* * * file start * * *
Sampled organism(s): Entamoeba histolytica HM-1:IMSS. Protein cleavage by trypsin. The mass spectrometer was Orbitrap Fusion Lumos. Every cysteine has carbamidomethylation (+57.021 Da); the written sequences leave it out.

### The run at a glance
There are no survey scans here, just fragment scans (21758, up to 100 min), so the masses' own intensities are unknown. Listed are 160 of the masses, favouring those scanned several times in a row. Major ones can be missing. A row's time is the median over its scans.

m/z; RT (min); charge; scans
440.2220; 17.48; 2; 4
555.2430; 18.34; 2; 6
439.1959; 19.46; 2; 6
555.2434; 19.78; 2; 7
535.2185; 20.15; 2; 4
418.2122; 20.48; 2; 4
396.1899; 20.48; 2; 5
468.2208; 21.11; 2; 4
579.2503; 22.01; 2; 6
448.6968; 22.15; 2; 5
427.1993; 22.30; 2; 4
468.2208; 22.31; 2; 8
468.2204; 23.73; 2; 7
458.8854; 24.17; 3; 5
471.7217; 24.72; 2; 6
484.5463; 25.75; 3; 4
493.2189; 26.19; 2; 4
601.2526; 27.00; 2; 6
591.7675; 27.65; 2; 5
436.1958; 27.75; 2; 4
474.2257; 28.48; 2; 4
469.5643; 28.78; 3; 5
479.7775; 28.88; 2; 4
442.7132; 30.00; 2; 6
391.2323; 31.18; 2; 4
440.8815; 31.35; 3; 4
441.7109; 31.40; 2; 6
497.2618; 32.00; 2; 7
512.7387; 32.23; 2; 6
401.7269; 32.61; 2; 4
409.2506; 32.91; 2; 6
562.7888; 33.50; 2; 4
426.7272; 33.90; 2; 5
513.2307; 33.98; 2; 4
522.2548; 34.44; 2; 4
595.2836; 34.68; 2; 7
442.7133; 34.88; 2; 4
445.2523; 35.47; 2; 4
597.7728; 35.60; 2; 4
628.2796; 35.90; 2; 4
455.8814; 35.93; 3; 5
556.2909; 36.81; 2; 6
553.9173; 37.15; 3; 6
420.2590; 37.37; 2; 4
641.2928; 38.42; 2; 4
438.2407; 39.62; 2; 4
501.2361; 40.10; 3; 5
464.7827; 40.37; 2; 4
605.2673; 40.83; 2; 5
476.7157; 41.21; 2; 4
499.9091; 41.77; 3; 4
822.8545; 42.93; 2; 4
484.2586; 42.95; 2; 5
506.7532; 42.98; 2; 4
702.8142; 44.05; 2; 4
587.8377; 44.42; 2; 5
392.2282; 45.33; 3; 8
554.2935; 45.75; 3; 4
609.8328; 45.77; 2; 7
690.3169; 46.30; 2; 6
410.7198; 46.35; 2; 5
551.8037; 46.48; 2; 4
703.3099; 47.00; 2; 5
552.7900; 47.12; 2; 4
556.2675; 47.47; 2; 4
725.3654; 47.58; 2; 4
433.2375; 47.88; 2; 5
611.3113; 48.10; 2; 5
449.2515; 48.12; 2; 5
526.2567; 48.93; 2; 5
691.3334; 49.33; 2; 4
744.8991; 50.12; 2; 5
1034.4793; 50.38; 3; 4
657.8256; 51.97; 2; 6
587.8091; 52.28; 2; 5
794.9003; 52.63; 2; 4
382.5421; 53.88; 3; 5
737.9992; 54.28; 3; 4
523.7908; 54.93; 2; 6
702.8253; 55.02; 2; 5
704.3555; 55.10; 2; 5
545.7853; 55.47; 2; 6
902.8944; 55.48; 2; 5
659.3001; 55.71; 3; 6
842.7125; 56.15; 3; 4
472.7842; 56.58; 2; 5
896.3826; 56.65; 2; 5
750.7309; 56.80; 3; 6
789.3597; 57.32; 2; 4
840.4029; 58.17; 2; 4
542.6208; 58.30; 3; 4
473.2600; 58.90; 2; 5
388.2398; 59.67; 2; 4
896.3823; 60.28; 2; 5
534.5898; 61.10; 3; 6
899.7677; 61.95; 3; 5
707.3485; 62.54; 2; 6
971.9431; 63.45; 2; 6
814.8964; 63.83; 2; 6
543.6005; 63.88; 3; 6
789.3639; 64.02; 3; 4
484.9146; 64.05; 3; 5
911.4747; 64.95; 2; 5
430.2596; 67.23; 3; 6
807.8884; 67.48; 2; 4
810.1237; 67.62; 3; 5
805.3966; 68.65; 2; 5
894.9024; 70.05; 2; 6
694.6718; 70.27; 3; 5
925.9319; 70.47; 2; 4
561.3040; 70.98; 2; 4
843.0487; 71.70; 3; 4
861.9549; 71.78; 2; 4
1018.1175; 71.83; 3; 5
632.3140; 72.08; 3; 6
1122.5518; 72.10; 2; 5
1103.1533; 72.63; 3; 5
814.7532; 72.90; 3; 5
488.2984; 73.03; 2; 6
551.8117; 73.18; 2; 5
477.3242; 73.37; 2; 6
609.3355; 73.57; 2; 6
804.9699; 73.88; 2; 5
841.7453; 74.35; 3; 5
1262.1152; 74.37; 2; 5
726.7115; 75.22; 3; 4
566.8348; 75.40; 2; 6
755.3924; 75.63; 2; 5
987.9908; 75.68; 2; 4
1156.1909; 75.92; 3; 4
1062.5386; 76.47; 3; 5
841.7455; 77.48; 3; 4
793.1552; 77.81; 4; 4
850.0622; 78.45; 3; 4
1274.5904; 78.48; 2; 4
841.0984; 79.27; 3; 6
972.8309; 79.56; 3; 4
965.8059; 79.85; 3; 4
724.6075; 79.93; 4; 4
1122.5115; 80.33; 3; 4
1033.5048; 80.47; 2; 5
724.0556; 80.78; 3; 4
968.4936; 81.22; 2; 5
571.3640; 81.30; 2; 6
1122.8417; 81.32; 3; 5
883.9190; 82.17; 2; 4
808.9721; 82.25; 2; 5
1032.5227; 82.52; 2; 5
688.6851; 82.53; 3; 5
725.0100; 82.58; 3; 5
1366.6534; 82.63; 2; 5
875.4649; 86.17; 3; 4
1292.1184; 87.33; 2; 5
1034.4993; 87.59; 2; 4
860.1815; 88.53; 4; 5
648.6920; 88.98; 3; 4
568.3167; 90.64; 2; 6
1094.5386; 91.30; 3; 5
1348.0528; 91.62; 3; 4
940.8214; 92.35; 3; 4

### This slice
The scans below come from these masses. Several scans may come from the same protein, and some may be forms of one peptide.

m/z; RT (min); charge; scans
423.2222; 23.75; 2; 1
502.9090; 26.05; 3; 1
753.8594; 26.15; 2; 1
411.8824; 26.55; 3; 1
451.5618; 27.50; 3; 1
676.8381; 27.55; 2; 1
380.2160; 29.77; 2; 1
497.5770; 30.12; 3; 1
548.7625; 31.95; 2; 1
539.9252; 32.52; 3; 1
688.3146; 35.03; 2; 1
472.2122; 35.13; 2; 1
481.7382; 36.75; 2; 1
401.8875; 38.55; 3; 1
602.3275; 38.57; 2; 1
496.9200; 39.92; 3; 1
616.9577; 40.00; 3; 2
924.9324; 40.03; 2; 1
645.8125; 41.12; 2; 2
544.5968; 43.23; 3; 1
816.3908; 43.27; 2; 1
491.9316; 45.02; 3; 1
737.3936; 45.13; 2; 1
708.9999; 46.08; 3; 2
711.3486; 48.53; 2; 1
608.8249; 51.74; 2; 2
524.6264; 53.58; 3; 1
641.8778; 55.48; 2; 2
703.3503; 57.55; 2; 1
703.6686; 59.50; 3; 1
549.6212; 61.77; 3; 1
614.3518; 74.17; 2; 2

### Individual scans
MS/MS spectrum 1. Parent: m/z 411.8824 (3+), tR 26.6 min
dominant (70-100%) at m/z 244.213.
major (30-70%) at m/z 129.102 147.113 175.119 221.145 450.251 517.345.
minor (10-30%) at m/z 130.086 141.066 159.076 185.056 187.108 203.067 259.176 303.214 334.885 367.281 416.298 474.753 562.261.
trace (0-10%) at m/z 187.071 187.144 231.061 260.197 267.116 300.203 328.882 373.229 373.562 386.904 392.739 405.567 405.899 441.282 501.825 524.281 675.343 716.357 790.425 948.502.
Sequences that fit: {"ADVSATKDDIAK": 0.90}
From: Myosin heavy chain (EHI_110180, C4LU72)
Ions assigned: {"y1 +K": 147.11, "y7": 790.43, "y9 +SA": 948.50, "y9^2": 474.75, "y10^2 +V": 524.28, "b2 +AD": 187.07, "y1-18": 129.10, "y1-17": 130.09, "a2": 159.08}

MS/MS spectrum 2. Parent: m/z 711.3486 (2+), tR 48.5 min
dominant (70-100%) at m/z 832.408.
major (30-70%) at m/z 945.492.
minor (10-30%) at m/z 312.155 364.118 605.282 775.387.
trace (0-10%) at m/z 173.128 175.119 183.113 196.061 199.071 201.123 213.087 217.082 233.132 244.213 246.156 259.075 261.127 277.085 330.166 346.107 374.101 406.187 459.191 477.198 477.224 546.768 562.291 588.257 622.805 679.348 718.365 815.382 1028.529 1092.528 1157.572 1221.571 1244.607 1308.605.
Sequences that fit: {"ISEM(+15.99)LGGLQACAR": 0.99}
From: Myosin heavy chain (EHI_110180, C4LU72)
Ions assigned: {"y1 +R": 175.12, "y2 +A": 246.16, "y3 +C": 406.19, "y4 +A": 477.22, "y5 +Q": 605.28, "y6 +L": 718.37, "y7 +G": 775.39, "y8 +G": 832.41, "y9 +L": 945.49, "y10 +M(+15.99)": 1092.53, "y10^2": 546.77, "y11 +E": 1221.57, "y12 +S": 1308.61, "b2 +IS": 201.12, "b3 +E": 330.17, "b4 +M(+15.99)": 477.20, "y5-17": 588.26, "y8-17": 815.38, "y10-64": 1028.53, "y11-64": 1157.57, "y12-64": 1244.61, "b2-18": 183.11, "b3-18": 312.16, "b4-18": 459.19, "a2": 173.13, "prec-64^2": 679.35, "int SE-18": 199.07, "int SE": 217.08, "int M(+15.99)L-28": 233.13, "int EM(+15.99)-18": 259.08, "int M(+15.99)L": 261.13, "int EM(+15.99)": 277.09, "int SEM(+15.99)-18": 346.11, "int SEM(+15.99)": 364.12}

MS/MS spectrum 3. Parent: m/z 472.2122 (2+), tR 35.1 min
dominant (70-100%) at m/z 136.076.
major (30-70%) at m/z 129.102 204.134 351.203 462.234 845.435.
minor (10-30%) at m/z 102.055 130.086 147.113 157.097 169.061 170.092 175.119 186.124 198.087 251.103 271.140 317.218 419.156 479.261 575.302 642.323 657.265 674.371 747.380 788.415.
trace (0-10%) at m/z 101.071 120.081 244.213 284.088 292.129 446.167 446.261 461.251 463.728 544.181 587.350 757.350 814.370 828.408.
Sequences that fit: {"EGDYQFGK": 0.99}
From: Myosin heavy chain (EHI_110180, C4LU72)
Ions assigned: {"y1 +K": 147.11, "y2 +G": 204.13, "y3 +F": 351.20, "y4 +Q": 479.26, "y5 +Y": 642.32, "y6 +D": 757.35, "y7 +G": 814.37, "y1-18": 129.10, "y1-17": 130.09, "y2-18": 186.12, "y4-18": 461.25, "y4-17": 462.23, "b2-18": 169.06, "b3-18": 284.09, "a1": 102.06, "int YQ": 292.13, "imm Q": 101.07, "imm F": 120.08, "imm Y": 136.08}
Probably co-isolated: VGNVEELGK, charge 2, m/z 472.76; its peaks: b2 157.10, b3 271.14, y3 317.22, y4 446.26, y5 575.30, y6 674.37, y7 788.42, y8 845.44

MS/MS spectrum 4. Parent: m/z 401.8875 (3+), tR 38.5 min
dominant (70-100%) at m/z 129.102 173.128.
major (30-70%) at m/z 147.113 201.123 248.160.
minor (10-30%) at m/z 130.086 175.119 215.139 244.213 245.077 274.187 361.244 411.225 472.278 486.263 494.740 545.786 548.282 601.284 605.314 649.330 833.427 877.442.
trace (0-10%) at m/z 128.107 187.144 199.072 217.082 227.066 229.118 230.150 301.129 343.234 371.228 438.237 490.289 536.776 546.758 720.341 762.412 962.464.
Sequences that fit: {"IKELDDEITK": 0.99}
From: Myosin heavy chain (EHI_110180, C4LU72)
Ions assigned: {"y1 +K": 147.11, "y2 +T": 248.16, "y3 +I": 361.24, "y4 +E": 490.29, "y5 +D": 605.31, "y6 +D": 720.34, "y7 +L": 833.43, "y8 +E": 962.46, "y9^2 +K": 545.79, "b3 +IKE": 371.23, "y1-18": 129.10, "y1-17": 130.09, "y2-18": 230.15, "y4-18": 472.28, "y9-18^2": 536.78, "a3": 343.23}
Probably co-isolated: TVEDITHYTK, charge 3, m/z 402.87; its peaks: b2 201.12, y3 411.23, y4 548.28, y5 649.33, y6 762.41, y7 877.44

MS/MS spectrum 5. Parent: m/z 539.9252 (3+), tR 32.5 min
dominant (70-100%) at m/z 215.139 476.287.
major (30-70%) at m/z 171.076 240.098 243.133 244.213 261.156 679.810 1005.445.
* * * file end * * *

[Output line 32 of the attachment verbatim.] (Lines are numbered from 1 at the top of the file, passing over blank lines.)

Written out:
497.2618; 32.00; 2; 7